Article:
Mentoring and gender: Perception is not reality
Date of this version
Gender, Mentoring, Perceptions
The purpose of this paper is to explore whether the disconnect between mentoring theory, which posits that women receive less workplace mentoring than men, and empirical results, which have found that women report equivalent or more mentoring received than men, is due to differences in perception rather than in actual mentoring provided.
Using an MTurk sample of working adults (n=251), a 2 (protégé/participant gender: male/female) × 2 (mentor gender: male/female) × 3 (amount of mentoring: high/medium/low) between-subjects experimental design was tested. This approach held relationship characteristics constant, allowing for an examination of the role of gender in mentoring perceptions.
Gender was associated with the way protégés viewed a mentoring relationship and their reports of mentoring received. When identical relationships were described, women were more likely than men to identify a senior colleague as a mentor, and protégés in heterogeneous gender mentoring relationships reported more mentoring received than those in homogeneous gender relationships.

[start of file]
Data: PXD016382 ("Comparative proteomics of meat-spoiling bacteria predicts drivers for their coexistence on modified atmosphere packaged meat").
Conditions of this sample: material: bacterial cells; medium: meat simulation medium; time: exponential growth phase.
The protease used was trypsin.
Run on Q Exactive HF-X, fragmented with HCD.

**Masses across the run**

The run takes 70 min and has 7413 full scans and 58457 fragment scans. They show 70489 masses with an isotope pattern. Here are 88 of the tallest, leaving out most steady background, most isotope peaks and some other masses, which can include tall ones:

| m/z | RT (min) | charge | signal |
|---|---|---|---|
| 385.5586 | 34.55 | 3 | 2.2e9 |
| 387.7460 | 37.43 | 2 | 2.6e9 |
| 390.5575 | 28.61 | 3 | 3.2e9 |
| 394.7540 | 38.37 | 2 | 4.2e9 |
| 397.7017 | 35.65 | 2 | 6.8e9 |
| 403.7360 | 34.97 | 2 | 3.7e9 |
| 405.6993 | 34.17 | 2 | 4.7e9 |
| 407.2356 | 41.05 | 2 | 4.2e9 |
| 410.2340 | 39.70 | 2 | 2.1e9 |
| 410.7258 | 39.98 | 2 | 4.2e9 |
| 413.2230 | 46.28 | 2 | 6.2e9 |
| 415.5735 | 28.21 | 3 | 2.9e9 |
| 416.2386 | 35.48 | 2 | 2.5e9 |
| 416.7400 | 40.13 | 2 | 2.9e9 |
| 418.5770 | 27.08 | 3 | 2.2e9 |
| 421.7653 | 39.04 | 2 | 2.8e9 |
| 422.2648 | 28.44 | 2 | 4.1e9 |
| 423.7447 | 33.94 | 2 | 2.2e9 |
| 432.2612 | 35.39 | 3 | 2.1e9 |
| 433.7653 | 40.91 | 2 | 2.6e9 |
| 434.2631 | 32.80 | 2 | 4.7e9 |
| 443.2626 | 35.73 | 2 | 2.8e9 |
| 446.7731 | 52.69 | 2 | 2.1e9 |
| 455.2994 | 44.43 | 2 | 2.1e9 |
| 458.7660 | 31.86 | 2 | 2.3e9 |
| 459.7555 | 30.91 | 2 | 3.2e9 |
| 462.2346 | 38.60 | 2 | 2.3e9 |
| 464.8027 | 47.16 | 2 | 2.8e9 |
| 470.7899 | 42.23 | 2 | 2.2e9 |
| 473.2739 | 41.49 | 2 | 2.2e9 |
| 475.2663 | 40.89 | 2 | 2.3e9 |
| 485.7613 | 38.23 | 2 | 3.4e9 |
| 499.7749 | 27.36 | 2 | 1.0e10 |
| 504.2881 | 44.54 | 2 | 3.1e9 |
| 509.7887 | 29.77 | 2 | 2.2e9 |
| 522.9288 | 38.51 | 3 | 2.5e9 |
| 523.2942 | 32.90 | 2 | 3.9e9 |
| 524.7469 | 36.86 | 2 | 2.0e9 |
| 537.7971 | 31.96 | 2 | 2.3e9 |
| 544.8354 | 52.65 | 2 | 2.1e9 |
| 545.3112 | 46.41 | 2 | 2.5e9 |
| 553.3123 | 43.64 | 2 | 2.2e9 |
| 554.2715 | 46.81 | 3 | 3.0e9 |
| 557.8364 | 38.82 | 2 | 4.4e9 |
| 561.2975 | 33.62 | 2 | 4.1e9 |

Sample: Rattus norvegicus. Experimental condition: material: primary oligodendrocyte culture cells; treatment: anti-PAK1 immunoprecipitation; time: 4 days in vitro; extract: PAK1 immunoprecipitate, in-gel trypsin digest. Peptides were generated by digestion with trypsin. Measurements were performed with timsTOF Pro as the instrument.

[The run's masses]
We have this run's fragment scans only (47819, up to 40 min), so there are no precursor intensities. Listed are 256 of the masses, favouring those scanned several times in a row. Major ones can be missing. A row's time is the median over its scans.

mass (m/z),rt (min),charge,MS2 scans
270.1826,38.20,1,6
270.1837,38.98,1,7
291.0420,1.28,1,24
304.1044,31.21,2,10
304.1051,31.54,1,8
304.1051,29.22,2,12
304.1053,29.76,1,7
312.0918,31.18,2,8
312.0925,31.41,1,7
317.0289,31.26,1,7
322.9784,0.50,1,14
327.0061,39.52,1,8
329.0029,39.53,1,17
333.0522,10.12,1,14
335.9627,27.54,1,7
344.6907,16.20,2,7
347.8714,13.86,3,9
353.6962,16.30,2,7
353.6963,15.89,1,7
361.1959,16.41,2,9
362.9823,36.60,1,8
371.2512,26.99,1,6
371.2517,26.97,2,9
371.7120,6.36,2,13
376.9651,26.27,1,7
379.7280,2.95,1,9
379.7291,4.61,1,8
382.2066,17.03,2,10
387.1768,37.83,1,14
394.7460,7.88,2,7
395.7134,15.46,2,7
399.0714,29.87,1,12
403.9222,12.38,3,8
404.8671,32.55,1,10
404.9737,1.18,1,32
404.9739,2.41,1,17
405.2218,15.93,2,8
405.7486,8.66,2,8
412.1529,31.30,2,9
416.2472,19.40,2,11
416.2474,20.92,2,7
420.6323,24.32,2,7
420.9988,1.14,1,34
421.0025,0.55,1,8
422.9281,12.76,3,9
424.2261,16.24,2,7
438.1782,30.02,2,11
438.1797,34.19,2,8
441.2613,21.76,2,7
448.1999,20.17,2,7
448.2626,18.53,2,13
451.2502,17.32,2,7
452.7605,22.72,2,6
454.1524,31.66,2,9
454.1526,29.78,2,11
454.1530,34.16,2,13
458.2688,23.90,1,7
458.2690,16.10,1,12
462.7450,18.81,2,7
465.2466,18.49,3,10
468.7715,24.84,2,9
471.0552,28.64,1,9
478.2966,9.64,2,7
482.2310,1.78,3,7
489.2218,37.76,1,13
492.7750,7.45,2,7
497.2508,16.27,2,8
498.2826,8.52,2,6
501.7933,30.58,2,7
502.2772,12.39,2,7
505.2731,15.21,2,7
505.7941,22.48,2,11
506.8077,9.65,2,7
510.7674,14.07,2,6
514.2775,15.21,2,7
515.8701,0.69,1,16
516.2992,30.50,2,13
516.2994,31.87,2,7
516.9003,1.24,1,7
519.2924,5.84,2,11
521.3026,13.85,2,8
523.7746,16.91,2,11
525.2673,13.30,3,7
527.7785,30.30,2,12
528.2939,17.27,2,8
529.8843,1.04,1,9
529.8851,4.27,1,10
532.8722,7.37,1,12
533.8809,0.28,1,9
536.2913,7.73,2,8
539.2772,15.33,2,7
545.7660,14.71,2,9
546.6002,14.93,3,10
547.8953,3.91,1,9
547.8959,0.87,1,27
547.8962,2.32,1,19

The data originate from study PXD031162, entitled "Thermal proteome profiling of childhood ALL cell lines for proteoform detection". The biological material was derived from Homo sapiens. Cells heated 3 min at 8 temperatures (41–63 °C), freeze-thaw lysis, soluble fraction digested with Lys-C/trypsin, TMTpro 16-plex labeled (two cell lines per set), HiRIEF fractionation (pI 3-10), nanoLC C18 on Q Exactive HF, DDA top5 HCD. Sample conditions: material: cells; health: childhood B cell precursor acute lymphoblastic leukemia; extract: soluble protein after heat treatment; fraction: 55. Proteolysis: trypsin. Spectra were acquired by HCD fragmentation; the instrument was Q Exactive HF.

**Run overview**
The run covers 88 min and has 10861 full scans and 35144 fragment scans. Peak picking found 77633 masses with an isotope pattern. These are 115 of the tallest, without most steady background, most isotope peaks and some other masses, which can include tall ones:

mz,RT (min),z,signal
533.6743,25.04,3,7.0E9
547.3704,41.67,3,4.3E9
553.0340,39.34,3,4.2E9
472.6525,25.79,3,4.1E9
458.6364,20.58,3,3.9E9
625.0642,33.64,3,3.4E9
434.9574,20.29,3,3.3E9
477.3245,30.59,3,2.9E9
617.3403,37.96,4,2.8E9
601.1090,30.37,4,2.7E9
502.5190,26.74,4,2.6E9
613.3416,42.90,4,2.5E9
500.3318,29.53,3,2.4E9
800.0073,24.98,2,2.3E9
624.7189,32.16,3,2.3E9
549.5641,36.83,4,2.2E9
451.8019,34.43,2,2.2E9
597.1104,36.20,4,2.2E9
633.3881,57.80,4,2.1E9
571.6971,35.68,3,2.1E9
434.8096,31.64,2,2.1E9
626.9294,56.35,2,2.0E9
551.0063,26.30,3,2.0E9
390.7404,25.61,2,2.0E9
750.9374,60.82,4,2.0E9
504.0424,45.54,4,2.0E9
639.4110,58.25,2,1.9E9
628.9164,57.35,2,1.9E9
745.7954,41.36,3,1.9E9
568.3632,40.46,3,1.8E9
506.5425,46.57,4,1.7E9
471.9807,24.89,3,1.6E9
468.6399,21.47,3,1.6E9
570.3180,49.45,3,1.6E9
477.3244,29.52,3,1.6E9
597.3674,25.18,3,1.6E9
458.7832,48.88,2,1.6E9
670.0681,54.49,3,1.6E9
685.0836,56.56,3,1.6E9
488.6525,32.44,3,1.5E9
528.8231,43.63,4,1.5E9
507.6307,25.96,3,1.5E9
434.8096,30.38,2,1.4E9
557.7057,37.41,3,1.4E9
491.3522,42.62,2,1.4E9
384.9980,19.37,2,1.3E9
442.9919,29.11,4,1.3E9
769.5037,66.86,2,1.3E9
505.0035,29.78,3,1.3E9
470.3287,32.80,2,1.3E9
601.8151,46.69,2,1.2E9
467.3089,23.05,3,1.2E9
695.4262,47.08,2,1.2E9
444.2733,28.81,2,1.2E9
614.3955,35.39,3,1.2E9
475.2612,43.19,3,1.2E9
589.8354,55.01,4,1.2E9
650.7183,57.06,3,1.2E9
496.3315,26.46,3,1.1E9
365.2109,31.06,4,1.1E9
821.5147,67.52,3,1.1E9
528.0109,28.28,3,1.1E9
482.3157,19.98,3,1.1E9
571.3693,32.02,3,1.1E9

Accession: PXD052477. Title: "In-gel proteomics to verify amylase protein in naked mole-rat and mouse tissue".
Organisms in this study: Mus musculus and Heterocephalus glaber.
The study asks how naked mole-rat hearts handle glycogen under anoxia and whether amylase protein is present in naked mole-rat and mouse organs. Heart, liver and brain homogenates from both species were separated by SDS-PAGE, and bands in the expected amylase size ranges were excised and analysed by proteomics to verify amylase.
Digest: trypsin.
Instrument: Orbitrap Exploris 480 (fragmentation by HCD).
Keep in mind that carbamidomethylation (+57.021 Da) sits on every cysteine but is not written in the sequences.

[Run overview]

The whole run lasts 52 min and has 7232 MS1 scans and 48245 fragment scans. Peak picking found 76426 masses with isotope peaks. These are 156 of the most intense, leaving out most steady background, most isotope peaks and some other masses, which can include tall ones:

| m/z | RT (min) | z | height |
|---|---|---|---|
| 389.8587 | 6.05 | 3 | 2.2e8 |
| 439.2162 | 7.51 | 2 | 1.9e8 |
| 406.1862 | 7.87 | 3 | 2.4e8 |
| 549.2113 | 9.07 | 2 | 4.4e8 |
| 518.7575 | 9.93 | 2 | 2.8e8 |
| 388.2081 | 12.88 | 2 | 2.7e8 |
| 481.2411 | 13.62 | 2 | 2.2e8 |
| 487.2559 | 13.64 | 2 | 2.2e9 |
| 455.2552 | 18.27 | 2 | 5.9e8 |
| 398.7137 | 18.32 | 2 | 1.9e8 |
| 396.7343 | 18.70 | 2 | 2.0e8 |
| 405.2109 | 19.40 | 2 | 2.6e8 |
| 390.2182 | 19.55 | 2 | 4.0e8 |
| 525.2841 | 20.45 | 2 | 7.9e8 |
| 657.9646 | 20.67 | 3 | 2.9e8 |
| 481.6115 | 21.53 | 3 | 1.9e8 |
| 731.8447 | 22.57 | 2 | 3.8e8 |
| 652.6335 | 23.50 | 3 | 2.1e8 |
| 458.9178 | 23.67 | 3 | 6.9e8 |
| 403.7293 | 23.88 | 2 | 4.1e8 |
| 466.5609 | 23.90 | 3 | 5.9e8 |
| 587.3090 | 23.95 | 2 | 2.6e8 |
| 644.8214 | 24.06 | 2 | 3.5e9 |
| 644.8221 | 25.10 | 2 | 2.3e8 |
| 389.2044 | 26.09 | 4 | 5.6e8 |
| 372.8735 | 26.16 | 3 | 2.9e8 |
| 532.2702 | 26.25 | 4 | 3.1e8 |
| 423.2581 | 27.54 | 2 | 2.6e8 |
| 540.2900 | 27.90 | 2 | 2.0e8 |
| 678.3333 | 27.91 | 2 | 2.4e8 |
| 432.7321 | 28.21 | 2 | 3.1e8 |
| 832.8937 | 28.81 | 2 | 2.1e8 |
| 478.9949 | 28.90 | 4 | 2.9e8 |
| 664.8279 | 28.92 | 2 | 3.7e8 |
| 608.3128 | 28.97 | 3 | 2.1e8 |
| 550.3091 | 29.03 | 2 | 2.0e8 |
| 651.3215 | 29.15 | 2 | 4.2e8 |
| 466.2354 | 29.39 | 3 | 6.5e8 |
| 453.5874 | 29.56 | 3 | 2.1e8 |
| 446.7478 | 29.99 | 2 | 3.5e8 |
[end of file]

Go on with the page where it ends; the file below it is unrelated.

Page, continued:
When examining mentoring, perceptual differences need to be considered before drawing conclusions.
This study calls into question findings of equivalent mentoring – refocusing attention on the importance of informal mentoring for improving women’s workplace outcomes.
Using an experimental design that holds relationship characteristics constant, this study is able to examine whether perceptions of mentoring are affected by gender. No study has previously done so, and results from the current study help to explain why there has been a disconnect between theory and empirical results.
Career Development International